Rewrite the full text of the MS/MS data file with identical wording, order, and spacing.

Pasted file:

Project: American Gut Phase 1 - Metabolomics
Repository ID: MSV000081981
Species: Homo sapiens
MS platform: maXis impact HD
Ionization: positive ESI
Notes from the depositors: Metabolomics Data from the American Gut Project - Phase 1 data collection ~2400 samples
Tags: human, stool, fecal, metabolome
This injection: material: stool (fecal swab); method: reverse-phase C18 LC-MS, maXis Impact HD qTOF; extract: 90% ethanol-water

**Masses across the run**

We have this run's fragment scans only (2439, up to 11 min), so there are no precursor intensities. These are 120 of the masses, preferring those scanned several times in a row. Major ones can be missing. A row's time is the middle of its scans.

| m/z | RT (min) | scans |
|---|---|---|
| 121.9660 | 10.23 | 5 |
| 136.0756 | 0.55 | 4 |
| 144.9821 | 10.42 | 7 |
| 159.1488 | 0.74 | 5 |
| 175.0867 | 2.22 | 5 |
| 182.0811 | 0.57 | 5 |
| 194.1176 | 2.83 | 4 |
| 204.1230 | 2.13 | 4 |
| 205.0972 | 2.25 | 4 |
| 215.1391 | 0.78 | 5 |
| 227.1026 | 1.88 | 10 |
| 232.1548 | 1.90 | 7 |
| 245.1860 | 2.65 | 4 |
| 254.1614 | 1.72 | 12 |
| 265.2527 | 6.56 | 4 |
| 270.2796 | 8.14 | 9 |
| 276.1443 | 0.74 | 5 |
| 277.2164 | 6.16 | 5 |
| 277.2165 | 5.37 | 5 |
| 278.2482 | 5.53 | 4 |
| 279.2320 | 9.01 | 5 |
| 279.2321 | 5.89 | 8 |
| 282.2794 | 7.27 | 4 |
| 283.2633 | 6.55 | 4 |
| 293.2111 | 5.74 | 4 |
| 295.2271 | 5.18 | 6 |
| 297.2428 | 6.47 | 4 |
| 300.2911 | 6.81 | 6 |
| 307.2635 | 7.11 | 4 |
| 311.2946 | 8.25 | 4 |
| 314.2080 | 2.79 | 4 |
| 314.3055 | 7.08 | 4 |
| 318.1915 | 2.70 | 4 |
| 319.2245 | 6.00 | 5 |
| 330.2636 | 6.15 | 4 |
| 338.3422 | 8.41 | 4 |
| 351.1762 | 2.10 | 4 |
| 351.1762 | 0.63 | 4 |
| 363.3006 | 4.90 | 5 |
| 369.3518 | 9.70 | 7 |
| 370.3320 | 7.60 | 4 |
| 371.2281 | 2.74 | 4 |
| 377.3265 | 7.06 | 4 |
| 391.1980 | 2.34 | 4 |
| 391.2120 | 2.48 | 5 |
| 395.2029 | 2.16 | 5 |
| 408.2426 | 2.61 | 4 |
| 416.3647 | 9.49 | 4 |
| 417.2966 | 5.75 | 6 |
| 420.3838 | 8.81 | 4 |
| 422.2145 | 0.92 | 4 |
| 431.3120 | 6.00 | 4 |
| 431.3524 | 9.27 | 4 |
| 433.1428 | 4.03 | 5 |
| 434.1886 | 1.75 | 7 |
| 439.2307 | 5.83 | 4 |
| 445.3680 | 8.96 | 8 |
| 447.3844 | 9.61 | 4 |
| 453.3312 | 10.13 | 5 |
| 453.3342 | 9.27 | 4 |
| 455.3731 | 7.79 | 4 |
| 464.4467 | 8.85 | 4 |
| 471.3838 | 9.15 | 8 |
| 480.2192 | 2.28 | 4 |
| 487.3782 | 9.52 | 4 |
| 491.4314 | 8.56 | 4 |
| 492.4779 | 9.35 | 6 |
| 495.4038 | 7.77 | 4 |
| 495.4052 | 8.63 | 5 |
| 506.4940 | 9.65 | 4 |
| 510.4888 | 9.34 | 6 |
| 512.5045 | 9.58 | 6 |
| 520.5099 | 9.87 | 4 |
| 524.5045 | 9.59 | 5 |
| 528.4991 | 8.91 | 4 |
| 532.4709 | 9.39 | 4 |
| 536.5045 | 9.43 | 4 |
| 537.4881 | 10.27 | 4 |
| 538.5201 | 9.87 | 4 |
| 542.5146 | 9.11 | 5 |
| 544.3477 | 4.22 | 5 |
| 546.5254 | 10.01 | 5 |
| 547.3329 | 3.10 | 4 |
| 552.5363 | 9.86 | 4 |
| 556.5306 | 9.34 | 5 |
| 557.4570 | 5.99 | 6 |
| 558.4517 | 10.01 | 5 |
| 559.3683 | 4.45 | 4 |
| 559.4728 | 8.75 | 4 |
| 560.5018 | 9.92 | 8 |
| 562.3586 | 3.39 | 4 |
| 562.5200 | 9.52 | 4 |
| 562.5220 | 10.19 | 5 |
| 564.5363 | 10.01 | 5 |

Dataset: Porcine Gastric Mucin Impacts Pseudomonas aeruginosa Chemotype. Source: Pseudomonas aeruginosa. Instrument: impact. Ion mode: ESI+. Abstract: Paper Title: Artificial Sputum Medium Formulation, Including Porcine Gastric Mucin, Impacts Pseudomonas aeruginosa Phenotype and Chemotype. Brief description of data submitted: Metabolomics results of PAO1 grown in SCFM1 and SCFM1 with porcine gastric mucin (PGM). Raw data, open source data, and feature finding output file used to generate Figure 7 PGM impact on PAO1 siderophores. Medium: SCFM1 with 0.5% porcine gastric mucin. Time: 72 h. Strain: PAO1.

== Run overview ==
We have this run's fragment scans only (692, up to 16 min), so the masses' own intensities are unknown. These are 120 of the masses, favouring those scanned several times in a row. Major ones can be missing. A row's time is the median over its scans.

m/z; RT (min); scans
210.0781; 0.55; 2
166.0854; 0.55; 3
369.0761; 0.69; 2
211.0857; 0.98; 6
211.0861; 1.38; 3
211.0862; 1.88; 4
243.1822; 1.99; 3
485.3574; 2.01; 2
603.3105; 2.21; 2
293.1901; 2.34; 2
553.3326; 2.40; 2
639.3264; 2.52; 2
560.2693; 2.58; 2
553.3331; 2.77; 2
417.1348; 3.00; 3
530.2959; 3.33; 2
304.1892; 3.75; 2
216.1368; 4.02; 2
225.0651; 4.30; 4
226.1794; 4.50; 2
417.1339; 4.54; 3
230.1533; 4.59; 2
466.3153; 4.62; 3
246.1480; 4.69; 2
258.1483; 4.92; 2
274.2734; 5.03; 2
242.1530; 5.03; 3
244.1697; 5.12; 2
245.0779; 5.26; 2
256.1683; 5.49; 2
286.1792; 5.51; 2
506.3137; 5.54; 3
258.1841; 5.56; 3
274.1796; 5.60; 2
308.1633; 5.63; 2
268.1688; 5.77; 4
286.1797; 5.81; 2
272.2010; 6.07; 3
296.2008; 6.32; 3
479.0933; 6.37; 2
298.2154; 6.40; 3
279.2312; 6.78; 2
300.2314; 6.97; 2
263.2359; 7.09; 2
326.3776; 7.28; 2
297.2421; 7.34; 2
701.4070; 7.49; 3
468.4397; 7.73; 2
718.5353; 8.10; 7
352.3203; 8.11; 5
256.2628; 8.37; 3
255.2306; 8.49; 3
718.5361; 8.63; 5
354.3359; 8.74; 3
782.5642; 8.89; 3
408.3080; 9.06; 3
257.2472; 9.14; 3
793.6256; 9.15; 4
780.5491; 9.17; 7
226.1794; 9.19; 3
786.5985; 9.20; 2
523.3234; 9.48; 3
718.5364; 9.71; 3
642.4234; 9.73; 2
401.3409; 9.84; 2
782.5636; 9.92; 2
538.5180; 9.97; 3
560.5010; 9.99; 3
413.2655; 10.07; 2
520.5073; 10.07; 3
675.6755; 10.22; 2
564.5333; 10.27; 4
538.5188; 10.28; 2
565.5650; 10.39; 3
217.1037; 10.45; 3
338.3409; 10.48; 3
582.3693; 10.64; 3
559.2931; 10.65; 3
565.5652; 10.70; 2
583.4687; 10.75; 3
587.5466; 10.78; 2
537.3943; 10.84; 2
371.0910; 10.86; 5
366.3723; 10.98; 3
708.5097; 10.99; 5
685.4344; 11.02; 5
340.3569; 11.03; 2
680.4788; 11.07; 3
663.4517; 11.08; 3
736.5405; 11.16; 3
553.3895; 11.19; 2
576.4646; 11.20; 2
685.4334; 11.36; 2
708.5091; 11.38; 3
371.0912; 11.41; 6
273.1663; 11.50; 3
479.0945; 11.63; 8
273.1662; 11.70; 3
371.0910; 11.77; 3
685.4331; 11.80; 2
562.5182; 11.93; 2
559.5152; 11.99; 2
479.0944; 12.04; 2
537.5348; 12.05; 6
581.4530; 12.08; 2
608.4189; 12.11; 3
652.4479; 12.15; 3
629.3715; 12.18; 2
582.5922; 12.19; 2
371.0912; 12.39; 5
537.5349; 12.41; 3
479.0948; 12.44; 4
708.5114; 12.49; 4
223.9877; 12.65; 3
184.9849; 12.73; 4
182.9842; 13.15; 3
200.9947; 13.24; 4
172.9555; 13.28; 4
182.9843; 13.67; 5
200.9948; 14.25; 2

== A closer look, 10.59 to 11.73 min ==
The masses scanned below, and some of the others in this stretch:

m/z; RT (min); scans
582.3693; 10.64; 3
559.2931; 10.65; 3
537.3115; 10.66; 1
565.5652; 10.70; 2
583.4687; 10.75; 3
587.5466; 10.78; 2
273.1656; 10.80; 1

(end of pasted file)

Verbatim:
Project: American Gut Phase 1 - Metabolomics
Repository ID: MSV000081981
Species: Homo sapiens
MS platform: maXis impact HD
Ionization: positive ESI
Notes from the depositors: Metabolomics Data from the American Gut Project - Phase 1 data collection ~2400 samples
Tags: human, stool, fecal, metabolome
This injection: material: stool (fecal swab); method: reverse-phase C18 LC-MS, maXis Impact HD qTOF; extract: 90% ethanol-water

**Masses across the run**

We have this run's fragment scans only (2439, up to 11 min), so there are no precursor intensities. These are 120 of the masses, preferring those scanned several times in a row. Major ones can be missing. A row's time is the middle of its scans.

| m/z | RT (min) | scans |
|---|---|---|
| 121.9660 | 10.23 | 5 |
| 136.0756 | 0.55 | 4 |
| 144.9821 | 10.42 | 7 |
| 159.1488 | 0.74 | 5 |
| 175.0867 | 2.22 | 5 |
| 182.0811 | 0.57 | 5 |
| 194.1176 | 2.83 | 4 |
| 204.1230 | 2.13 | 4 |
| 205.0972 | 2.25 | 4 |
| 215.1391 | 0.78 | 5 |
| 227.1026 | 1.88 | 10 |
| 232.1548 | 1.90 | 7 |
| 245.1860 | 2.65 | 4 |
| 254.1614 | 1.72 | 12 |
| 265.2527 | 6.56 | 4 |
| 270.2796 | 8.14 | 9 |
| 276.1443 | 0.74 | 5 |
| 277.2164 | 6.16 | 5 |
| 277.2165 | 5.37 | 5 |
| 278.2482 | 5.53 | 4 |
| 279.2320 | 9.01 | 5 |
| 279.2321 | 5.89 | 8 |
| 282.2794 | 7.27 | 4 |
| 283.2633 | 6.55 | 4 |
| 293.2111 | 5.74 | 4 |
| 295.2271 | 5.18 | 6 |
| 297.2428 | 6.47 | 4 |
| 300.2911 | 6.81 | 6 |
| 307.2635 | 7.11 | 4 |
| 311.2946 | 8.25 | 4 |
| 314.2080 | 2.79 | 4 |
| 314.3055 | 7.08 | 4 |
| 318.1915 | 2.70 | 4 |
| 319.2245 | 6.00 | 5 |
| 330.2636 | 6.15 | 4 |
| 338.3422 | 8.41 | 4 |
| 351.1762 | 2.10 | 4 |
| 351.1762 | 0.63 | 4 |
| 363.3006 | 4.90 | 5 |
| 369.3518 | 9.70 | 7 |
| 370.3320 | 7.60 | 4 |
| 371.2281 | 2.74 | 4 |
| 377.3265 | 7.06 | 4 |
| 391.1980 | 2.34 | 4 |
| 391.2120 | 2.48 | 5 |
| 395.2029 | 2.16 | 5 |
| 408.2426 | 2.61 | 4 |
| 416.3647 | 9.49 | 4 |
| 417.2966 | 5.75 | 6 |
| 420.3838 | 8.81 | 4 |
| 422.2145 | 0.92 | 4 |
| 431.3120 | 6.00 | 4 |
| 431.3524 | 9.27 | 4 |
| 433.1428 | 4.03 | 5 |
| 434.1886 | 1.75 | 7 |
| 439.2307 | 5.83 | 4 |
| 445.3680 | 8.96 | 8 |
| 447.3844 | 9.61 | 4 |
| 453.3312 | 10.13 | 5 |
| 453.3342 | 9.27 | 4 |
| 455.3731 | 7.79 | 4 |
| 464.4467 | 8.85 | 4 |
| 471.3838 | 9.15 | 8 |
| 480.2192 | 2.28 | 4 |
| 487.3782 | 9.52 | 4 |
| 491.4314 | 8.56 | 4 |
| 492.4779 | 9.35 | 6 |
| 495.4038 | 7.77 | 4 |
| 495.4052 | 8.63 | 5 |
| 506.4940 | 9.65 | 4 |
| 510.4888 | 9.34 | 6 |
| 512.5045 | 9.58 | 6 |
| 520.5099 | 9.87 | 4 |
| 524.5045 | 9.59 | 5 |
| 528.4991 | 8.91 | 4 |
| 532.4709 | 9.39 | 4 |
| 536.5045 | 9.43 | 4 |
| 537.4881 | 10.27 | 4 |
| 538.5201 | 9.87 | 4 |
| 542.5146 | 9.11 | 5 |
| 544.3477 | 4.22 | 5 |
| 546.5254 | 10.01 | 5 |
| 547.3329 | 3.10 | 4 |
| 552.5363 | 9.86 | 4 |
| 556.5306 | 9.34 | 5 |
| 557.4570 | 5.99 | 6 |
| 558.4517 | 10.01 | 5 |
| 559.3683 | 4.45 | 4 |
| 559.4728 | 8.75 | 4 |
| 560.5018 | 9.92 | 8 |
| 562.3586 | 3.39 | 4 |
| 562.5200 | 9.52 | 4 |
| 562.5220 | 10.19 | 5 |
| 564.5363 | 10.01 | 5 |

Dataset: Porcine Gastric Mucin Impacts Pseudomonas aeruginosa Chemotype. Source: Pseudomonas aeruginosa. Instrument: impact. Ion mode: ESI+. Abstract: Paper Title: Artificial Sputum Medium Formulation, Including Porcine Gastric Mucin, Impacts Pseudomonas aeruginosa Phenotype and Chemotype. Brief description of data submitted: Metabolomics results of PAO1 grown in SCFM1 and SCFM1 with porcine gastric mucin (PGM). Raw data, open source data, and feature finding output file used to generate Figure 7 PGM impact on PAO1 siderophores. Medium: SCFM1 with 0.5% porcine gastric mucin. Time: 72 h. Strain: PAO1.

== Run overview ==
We have this run's fragment scans only (692, up to 16 min), so the masses' own intensities are unknown. These are 120 of the masses, favouring those scanned several times in a row. Major ones can be missing. A row's time is the median over its scans.

m/z; RT (min); scans
210.0781; 0.55; 2
166.0854; 0.55; 3
369.0761; 0.69; 2
211.0857; 0.98; 6
211.0861; 1.38; 3
211.0862; 1.88; 4
243.1822; 1.99; 3
485.3574; 2.01; 2
603.3105; 2.21; 2
293.1901; 2.34; 2
553.3326; 2.40; 2
639.3264; 2.52; 2
560.2693; 2.58; 2
553.3331; 2.77; 2
417.1348; 3.00; 3
530.2959; 3.33; 2
304.1892; 3.75; 2
216.1368; 4.02; 2
225.0651; 4.30; 4
226.1794; 4.50; 2
417.1339; 4.54; 3
230.1533; 4.59; 2
466.3153; 4.62; 3
246.1480; 4.69; 2
258.1483; 4.92; 2
274.2734; 5.03; 2
242.1530; 5.03; 3
244.1697; 5.12; 2
245.0779; 5.26; 2
256.1683; 5.49; 2
286.1792; 5.51; 2
506.3137; 5.54; 3
258.1841; 5.56; 3
274.1796; 5.60; 2
308.1633; 5.63; 2
268.1688; 5.77; 4
286.1797; 5.81; 2
272.2010; 6.07; 3
296.2008; 6.32; 3
479.0933; 6.37; 2
298.2154; 6.40; 3
279.2312; 6.78; 2
300.2314; 6.97; 2
263.2359; 7.09; 2
326.3776; 7.28; 2
297.2421; 7.34; 2
701.4070; 7.49; 3
468.4397; 7.73; 2
718.5353; 8.10; 7
352.3203; 8.11; 5
256.2628; 8.37; 3
255.2306; 8.49; 3
718.5361; 8.63; 5
354.3359; 8.74; 3
782.5642; 8.89; 3
408.3080; 9.06; 3
257.2472; 9.14; 3
793.6256; 9.15; 4
780.5491; 9.17; 7
226.1794; 9.19; 3
786.5985; 9.20; 2
523.3234; 9.48; 3
718.5364; 9.71; 3
642.4234; 9.73; 2
401.3409; 9.84; 2
782.5636; 9.92; 2
538.5180; 9.97; 3
560.5010; 9.99; 3
413.2655; 10.07; 2
520.5073; 10.07; 3
675.6755; 10.22; 2
564.5333; 10.27; 4
538.5188; 10.28; 2
565.5650; 10.39; 3
217.1037; 10.45; 3
338.3409; 10.48; 3
582.3693; 10.64; 3
559.2931; 10.65; 3
565.5652; 10.70; 2
583.4687; 10.75; 3
587.5466; 10.78; 2
537.3943; 10.84; 2
371.0910; 10.86; 5
366.3723; 10.98; 3
708.5097; 10.99; 5
685.4344; 11.02; 5
340.3569; 11.03; 2
680.4788; 11.07; 3
663.4517; 11.08; 3
736.5405; 11.16; 3
553.3895; 11.19; 2
576.4646; 11.20; 2
685.4334; 11.36; 2
708.5091; 11.38; 3
371.0912; 11.41; 6
273.1663; 11.50; 3
479.0945; 11.63; 8
273.1662; 11.70; 3
371.0910; 11.77; 3
685.4331; 11.80; 2
562.5182; 11.93; 2
559.5152; 11.99; 2
479.0944; 12.04; 2
537.5348; 12.05; 6
581.4530; 12.08; 2
608.4189; 12.11; 3
652.4479; 12.15; 3
629.3715; 12.18; 2
582.5922; 12.19; 2
371.0912; 12.39; 5
537.5349; 12.41; 3
479.0948; 12.44; 4
708.5114; 12.49; 4
223.9877; 12.65; 3
184.9849; 12.73; 4
182.9842; 13.15; 3
200.9947; 13.24; 4
172.9555; 13.28; 4
182.9843; 13.67; 5
200.9948; 14.25; 2

== A closer look, 10.59 to 11.73 min ==
The masses scanned below, and some of the others in this stretch:

m/z; RT (min); scans
582.3693; 10.64; 3
559.2931; 10.65; 3
537.3115; 10.66; 1
565.5652; 10.70; 2
583.4687; 10.75; 3
587.5466; 10.78; 2
273.1656; 10.80; 1